I am just automatically drawn to old, broken down buildings.
They are wonderful reminders of a simpler time, when the world was a kinder place...
...at least, that's the way I look at it.
I have loved seeing this old store building for many years.
I could have just taken my photos of it and slapped them on my post without elaborating...
...but I thought, why not tell the story about it?
This is the old Stainback General Store, which is currently being restored...
...notice the new porch with new tin roof.
This old store is an historical landmark in the town where I live in North Carolina.
This is the way it has looked for many years, before the restoration was started.
Currently, the historical society has purchased it, is restoring it
and will be making it into a museum.
I don't know though...I kinda like it all broken down, don't you?
I have passed by this old place quite often over the past fifteen or so years...
...since the birth of my first grandson.
His other grandma (Nana) lives right through the group of tree surrounding it.
The other day when I took the boys to her house, I decided to stop and take some pics.
The Stainback General Store is listed on the National Registry of Historic Places.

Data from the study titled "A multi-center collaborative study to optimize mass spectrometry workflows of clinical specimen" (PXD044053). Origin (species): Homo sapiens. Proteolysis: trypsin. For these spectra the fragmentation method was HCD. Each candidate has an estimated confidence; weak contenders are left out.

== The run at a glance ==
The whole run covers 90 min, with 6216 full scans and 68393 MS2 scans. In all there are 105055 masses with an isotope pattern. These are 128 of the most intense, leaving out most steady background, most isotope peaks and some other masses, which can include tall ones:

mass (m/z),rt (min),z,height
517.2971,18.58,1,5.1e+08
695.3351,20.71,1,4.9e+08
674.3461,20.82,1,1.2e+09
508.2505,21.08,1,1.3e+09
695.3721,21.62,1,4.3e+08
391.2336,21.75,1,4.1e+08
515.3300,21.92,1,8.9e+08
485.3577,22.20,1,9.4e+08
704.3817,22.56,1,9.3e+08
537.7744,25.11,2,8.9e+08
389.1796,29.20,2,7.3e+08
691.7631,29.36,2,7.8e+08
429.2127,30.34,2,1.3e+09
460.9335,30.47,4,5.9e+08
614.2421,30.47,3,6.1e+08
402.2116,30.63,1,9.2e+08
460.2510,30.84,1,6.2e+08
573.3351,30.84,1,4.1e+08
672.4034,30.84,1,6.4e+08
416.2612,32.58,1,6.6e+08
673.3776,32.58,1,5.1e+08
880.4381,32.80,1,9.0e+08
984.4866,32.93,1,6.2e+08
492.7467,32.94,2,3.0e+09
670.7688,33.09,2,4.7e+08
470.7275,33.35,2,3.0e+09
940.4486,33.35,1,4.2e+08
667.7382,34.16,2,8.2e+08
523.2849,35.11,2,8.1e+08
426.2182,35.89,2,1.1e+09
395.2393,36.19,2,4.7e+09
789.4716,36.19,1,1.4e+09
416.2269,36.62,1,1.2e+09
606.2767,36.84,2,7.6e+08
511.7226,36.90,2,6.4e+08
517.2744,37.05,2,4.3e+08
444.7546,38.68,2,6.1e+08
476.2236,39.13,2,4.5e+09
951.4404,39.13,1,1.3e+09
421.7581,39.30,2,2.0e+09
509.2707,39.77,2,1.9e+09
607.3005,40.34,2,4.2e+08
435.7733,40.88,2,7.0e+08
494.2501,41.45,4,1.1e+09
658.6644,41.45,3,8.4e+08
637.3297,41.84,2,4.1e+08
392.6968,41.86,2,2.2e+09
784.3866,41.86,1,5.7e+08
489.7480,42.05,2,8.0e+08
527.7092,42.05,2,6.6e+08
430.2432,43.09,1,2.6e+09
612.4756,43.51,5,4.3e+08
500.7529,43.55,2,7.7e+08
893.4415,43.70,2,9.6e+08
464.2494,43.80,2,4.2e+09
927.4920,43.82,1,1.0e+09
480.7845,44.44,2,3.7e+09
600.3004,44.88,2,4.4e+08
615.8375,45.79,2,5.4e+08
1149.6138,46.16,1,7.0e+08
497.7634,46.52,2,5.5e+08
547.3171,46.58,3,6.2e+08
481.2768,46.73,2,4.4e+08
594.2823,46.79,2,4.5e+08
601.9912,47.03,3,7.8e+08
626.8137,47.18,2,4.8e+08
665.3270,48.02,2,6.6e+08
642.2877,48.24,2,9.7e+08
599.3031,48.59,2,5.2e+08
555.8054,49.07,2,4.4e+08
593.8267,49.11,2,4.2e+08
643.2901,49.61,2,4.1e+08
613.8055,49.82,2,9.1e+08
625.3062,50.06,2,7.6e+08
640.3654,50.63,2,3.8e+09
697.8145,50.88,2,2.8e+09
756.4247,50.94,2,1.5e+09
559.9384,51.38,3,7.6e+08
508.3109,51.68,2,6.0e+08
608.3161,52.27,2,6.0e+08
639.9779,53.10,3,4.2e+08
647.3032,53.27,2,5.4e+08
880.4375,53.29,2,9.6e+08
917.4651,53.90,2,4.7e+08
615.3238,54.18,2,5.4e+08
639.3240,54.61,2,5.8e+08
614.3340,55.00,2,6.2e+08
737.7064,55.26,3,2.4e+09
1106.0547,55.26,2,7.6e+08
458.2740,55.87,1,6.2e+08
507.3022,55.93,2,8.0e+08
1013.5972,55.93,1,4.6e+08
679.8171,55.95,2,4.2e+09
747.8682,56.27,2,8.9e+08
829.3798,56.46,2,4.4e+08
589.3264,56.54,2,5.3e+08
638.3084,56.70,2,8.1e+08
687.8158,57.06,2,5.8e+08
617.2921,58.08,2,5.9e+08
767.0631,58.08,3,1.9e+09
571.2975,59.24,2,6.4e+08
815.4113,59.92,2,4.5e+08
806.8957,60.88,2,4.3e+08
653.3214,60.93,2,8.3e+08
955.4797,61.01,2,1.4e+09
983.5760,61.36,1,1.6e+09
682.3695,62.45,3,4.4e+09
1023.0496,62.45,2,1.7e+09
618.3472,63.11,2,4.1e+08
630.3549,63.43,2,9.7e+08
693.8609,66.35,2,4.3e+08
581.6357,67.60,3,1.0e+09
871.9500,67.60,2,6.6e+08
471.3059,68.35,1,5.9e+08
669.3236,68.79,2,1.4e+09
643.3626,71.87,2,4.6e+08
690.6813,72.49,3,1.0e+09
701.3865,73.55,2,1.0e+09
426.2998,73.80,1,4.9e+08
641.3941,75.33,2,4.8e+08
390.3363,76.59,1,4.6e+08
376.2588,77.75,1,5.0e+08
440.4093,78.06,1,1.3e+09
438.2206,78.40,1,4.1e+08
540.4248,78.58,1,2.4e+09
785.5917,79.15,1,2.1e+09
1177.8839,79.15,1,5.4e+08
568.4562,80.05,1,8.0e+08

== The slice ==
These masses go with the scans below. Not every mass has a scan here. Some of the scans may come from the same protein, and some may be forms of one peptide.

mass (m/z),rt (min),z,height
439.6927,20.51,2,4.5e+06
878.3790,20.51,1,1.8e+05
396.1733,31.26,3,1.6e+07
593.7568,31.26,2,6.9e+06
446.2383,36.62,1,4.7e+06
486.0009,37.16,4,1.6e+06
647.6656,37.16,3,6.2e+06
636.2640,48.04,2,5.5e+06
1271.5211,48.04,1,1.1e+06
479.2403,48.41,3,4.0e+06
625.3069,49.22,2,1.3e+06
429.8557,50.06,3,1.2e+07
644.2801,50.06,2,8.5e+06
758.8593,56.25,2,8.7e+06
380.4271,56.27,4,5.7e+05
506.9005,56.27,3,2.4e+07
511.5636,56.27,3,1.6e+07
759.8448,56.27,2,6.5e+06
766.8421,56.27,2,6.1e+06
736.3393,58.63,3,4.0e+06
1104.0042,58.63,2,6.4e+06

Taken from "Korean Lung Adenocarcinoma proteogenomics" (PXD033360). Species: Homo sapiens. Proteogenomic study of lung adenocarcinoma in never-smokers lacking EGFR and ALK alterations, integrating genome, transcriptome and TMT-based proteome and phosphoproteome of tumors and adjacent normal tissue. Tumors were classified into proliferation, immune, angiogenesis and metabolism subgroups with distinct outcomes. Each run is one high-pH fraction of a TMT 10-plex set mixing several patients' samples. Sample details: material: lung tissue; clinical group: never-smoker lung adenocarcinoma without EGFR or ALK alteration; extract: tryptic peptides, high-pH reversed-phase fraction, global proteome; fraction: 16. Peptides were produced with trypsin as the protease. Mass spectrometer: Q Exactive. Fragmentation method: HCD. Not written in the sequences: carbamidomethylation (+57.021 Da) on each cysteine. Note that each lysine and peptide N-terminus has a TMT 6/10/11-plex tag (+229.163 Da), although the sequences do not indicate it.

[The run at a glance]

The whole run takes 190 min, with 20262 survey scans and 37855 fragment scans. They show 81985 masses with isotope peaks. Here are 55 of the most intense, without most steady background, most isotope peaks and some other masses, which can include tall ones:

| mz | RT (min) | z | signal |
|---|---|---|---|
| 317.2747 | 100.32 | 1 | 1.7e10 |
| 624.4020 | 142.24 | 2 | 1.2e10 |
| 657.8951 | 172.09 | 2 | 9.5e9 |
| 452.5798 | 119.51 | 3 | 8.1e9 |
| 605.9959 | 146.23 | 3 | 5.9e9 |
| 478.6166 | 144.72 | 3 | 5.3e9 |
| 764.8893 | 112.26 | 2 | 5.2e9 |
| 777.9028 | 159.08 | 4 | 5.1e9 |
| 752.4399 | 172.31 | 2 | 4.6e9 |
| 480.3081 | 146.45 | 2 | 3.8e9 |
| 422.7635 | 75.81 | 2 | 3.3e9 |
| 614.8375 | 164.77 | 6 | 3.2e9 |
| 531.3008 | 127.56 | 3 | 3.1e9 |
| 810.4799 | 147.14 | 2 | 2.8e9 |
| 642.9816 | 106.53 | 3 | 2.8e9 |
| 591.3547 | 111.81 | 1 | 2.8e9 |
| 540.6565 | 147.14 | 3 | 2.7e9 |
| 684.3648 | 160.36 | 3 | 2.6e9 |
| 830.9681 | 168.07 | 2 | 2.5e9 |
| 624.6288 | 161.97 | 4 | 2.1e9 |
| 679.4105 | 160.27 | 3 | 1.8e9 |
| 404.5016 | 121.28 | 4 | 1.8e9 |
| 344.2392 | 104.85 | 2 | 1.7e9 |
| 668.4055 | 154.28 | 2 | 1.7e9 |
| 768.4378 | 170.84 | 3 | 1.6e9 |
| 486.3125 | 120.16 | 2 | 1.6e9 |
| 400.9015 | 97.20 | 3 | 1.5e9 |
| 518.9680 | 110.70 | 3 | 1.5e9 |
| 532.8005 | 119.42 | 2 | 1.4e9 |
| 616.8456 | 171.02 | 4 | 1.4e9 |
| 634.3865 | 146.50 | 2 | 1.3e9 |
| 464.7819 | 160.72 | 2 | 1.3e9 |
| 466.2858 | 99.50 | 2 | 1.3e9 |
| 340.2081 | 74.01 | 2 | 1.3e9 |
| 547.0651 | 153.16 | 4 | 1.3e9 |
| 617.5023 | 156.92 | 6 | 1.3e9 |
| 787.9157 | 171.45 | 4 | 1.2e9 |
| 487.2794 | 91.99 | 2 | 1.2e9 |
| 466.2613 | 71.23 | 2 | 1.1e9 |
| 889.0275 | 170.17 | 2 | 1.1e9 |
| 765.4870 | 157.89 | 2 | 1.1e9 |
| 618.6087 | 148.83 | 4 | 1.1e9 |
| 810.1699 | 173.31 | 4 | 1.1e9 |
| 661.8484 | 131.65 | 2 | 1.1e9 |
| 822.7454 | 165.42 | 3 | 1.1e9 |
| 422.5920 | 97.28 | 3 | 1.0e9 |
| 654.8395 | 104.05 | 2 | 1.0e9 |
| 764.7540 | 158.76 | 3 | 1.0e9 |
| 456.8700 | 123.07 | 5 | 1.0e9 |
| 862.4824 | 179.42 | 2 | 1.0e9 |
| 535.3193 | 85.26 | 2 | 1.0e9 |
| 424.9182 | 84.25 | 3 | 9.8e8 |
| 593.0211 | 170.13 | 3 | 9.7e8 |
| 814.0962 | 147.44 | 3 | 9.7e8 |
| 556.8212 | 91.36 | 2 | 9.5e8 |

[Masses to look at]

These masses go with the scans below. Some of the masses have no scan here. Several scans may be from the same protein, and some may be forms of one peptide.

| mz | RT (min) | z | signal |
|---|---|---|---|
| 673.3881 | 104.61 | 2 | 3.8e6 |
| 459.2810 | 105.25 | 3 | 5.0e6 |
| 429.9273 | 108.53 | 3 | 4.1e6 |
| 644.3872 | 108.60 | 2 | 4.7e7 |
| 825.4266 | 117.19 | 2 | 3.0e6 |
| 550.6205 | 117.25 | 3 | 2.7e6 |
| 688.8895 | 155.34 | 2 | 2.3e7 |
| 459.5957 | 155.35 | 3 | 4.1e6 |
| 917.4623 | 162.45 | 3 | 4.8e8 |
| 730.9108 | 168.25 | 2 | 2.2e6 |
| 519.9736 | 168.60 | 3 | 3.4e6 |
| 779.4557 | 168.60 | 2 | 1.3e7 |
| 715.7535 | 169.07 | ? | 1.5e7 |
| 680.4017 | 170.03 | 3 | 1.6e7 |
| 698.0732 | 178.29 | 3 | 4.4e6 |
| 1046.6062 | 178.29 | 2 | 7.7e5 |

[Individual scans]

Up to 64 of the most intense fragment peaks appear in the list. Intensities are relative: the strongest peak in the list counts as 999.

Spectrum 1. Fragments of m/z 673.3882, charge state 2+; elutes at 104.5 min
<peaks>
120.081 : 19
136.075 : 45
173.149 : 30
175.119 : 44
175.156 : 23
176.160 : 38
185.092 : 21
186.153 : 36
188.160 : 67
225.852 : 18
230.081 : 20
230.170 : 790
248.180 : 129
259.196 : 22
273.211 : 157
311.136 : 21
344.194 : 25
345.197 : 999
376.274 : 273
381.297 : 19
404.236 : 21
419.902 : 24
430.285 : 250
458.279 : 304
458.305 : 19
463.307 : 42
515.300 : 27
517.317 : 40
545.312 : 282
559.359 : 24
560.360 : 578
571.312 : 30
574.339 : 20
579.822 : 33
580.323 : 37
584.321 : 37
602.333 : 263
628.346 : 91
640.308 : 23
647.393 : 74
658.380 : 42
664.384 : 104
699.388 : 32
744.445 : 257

It was that smart, oldest grandson of mine who told me this...
...having done all of the research about it since he has spent much of his life,
just a hop, skip and a jump away from it :)
It was built in 1891 from the remnants of the old Cross Roads Presbyterian Church
(which stood directly across the road), after the new church was constructed.
I just love the rusty old Coca Cola and Pepsi signs covering the windows.
Across the street, was the local sawmill and the caskets that were made there
and were stored right up here on the second floor.
The original church was equipped with a slave gallery,
I assume something common in churches during that time period.
The photo below is what the church looks like today.
The cemetery that makes up part of the churchyard, has over 250 stones,
the earliest dating from 1796.
Because the slave graves are unmarked,
there are many more people buried than there are markers.
Now, comes really the cool part...
...author Alex Haley of “Roots” fame visited Cross Roads
and researched his ancestors who lived in this very county in North Carolina.
In 1977, one year after the mini-series “Roots” debuted on television,
a documentary entitled “Roots—One Year Later” was filmed at Cross Roads.
Wouldn't you love to know all of goings on behind those doors?
This is an old photo I discovered online of a couple of locals playing checkers out front of the store.
How cool is that?
The old building has served multiple purposes over the years,
from a photography studio, a shoe and clock repair shop, post office and of course, a general store.
They closed the doors in 1973 due to the condition of the building.
Here, I added some effects to "olden" it up a bit.
So now you know a few things about the old Stainback General Store,
and some NC history...whether you wanted to or not.